Conducting randomised controlled trials: finding better ways to explain research to people with anti-social personality disorder who have low literacy levels.
Davidson KM., Espie CJ., Lammie C.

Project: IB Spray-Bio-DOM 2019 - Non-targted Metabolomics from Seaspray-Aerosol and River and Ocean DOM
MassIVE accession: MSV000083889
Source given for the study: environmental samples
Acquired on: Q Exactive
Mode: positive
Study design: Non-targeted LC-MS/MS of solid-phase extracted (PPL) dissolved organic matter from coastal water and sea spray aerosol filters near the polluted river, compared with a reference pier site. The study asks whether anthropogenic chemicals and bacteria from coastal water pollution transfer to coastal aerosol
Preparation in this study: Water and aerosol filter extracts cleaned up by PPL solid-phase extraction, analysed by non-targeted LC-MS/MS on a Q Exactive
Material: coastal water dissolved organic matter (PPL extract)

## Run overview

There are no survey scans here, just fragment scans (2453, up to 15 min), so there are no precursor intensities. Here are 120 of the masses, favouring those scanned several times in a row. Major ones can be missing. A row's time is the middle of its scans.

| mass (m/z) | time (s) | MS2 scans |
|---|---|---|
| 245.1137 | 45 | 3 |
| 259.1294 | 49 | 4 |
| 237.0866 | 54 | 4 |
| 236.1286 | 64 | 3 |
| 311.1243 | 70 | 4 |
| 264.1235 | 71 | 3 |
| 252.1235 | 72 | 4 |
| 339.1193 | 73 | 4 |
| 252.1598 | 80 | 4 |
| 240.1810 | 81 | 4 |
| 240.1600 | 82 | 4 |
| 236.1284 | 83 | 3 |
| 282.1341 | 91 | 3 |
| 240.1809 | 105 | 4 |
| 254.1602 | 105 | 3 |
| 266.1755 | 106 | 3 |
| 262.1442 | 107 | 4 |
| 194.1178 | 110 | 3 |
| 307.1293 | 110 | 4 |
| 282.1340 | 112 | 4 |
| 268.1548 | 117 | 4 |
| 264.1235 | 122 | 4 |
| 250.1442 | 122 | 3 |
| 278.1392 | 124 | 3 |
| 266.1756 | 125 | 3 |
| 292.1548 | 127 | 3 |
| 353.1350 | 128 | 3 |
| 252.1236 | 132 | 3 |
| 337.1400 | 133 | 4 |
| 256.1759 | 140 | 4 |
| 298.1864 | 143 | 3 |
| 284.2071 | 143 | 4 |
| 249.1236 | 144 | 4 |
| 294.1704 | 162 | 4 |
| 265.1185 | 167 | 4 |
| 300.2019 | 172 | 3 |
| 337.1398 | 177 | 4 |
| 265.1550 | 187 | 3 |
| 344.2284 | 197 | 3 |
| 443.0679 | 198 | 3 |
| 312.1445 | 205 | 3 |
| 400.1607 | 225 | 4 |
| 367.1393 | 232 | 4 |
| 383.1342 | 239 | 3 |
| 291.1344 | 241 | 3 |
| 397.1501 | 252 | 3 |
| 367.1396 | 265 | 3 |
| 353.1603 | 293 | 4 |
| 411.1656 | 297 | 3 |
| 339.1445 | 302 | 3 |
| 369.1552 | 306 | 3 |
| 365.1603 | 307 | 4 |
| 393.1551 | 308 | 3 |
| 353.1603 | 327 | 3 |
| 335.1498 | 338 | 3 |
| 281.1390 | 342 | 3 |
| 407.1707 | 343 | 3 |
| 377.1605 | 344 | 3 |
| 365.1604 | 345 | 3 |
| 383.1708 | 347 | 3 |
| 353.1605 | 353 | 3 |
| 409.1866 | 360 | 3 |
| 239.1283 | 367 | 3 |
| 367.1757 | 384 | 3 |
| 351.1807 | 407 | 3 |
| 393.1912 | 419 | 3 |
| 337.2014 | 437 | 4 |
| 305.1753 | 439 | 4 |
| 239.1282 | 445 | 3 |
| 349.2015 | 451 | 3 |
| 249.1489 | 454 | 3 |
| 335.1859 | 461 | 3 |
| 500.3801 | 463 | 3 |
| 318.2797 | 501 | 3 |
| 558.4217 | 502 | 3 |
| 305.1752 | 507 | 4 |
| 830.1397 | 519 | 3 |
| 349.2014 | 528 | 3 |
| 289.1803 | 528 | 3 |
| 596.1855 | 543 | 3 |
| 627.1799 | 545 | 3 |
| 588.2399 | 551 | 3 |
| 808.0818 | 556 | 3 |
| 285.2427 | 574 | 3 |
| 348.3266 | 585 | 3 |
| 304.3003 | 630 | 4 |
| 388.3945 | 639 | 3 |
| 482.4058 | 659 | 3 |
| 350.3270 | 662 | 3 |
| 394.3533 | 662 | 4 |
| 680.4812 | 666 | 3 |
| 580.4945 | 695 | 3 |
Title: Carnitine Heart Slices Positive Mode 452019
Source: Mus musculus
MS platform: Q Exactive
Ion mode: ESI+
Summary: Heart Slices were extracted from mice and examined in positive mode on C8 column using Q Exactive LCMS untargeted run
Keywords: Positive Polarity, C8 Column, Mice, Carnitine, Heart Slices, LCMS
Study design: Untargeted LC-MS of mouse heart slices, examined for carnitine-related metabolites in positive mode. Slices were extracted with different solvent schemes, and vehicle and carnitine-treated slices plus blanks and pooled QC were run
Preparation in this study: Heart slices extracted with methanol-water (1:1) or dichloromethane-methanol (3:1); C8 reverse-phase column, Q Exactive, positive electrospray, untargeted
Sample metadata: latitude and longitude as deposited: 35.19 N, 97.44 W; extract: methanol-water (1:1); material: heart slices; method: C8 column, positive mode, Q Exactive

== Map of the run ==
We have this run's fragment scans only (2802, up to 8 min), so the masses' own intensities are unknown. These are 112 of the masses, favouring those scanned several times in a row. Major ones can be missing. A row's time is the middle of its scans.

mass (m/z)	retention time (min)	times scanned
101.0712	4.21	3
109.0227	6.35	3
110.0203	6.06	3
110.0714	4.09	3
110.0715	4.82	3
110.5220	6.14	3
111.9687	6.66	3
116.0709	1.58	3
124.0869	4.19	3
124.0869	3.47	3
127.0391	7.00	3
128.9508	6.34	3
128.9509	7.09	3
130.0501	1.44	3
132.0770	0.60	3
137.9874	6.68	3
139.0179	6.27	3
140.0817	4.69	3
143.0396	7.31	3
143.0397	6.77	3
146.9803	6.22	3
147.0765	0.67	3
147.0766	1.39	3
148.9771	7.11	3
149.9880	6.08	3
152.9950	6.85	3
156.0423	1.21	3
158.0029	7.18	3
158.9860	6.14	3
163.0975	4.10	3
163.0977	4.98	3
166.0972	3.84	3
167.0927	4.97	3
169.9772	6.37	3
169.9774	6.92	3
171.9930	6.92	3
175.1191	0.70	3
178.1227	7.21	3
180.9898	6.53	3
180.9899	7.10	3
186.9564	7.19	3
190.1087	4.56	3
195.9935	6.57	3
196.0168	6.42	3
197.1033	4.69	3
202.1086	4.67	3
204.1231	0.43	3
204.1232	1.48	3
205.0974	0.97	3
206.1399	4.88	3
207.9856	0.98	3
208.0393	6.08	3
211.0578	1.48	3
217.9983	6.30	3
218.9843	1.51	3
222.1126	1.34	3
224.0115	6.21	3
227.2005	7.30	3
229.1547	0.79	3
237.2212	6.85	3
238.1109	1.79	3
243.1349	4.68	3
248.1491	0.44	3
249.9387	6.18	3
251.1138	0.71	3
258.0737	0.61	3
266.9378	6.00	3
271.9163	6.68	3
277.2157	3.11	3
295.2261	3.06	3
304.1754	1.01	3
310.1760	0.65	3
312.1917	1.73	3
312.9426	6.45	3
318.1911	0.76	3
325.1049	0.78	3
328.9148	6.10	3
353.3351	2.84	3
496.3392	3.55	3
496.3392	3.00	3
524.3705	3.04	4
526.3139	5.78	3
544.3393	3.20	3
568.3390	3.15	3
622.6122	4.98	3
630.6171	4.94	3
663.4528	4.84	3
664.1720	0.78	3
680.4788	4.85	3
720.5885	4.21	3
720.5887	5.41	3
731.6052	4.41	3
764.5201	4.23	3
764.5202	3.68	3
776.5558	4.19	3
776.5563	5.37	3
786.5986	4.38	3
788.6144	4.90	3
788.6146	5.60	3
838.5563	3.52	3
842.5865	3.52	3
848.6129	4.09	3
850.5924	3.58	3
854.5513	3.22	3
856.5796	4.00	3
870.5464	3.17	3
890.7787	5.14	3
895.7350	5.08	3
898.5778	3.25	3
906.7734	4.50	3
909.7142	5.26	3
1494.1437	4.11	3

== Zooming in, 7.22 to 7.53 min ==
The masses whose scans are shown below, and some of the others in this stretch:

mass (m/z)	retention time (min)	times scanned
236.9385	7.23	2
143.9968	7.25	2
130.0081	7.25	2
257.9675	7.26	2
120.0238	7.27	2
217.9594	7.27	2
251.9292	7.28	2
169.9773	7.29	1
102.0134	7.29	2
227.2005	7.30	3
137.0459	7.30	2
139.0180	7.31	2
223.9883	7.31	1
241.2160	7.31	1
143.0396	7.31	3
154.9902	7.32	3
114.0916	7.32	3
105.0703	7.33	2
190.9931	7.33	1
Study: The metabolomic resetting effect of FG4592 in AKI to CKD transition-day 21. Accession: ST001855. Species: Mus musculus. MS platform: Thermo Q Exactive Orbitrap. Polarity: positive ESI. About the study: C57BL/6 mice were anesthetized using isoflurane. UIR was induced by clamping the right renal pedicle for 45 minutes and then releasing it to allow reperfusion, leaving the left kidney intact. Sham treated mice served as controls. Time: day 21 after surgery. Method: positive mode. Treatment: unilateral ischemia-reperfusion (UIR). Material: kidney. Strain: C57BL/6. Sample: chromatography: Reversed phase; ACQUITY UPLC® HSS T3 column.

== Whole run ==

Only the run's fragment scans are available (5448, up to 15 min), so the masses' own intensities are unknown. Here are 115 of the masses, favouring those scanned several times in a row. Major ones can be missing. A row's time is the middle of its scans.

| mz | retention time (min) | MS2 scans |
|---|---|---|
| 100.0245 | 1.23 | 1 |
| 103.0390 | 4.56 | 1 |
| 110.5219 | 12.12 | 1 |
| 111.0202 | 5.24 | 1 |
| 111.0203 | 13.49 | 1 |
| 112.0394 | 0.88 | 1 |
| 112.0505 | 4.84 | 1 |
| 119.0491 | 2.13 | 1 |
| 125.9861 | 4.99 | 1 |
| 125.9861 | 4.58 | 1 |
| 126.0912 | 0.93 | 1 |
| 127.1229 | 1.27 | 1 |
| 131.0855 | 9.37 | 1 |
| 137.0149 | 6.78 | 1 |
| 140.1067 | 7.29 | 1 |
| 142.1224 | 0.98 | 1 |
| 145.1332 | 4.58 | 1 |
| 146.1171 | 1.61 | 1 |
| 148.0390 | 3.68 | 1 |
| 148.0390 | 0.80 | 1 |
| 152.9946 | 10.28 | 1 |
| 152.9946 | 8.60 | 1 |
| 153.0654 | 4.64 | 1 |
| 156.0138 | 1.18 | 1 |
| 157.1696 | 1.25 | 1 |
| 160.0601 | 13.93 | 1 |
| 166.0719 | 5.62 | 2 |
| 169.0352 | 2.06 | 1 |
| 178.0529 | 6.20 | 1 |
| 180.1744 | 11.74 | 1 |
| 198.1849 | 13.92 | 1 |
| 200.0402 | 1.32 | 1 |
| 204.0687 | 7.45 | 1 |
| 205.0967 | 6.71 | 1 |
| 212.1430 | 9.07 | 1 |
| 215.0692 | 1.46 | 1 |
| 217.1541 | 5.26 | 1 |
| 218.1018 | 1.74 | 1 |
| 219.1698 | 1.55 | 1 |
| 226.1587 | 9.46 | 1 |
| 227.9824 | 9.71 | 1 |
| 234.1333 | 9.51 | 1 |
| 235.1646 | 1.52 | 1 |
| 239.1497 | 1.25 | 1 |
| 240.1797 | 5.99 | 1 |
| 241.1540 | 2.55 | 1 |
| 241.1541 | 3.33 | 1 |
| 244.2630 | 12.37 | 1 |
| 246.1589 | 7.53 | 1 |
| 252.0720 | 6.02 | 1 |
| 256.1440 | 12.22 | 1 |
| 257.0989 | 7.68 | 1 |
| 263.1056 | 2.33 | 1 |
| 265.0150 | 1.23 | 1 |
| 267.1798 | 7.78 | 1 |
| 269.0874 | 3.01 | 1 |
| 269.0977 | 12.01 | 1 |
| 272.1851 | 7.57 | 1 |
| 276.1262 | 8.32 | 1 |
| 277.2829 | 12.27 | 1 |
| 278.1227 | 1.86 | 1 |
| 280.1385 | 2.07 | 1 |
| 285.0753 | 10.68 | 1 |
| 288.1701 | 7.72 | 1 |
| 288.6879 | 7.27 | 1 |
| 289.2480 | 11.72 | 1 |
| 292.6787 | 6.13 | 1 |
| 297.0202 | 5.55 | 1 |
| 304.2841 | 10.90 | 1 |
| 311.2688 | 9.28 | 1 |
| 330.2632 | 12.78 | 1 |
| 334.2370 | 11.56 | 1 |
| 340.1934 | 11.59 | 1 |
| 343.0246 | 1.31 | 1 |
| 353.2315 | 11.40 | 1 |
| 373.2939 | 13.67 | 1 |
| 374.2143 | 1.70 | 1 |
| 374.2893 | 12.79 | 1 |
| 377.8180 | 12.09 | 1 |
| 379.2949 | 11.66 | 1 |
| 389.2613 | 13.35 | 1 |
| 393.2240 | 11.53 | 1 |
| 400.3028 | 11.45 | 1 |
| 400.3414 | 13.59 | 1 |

BACKGROUND: The involvement of people with anti-social personality disorder (ASPD) in clinical trials is necessary to developing effective treatment. Low literacy level, however, may be a barrier to their understanding and therefore their engagement in research. AIM: Our aim was to find a preferred and most easily understandable way of communicating about research participation with men who have ASPD. METHODS: Twenty-five men with ASPD who were using mental health services, research experienced and research naïve participated in the study. Literacy levels were assessed. A list of research terms was generated, and statements were developed to ascertain if the terms were understood. The research terms were 'randomisation', 'informed consent', 'confidentiality' and a research question 'why carry out research?' The participants ranked their preferred way of explaining these terms and the method of communicating these. RESULTS: Those with research experience understood the research terms better. The research naïve and the research experienced men differed in literacy level. Those with below average literacy preferred shorter wordings of research terms than those with average literacy and answered fewer questions correctly. The majority stated a preference for discussion with a researcher before agreeing to take part in research. The least preferred communication methods were those that relied on technology. CONCLUSIONS: Researchers should be able to find and use terms that are readily understood and do so. Low literacy levels impair understanding of research terms.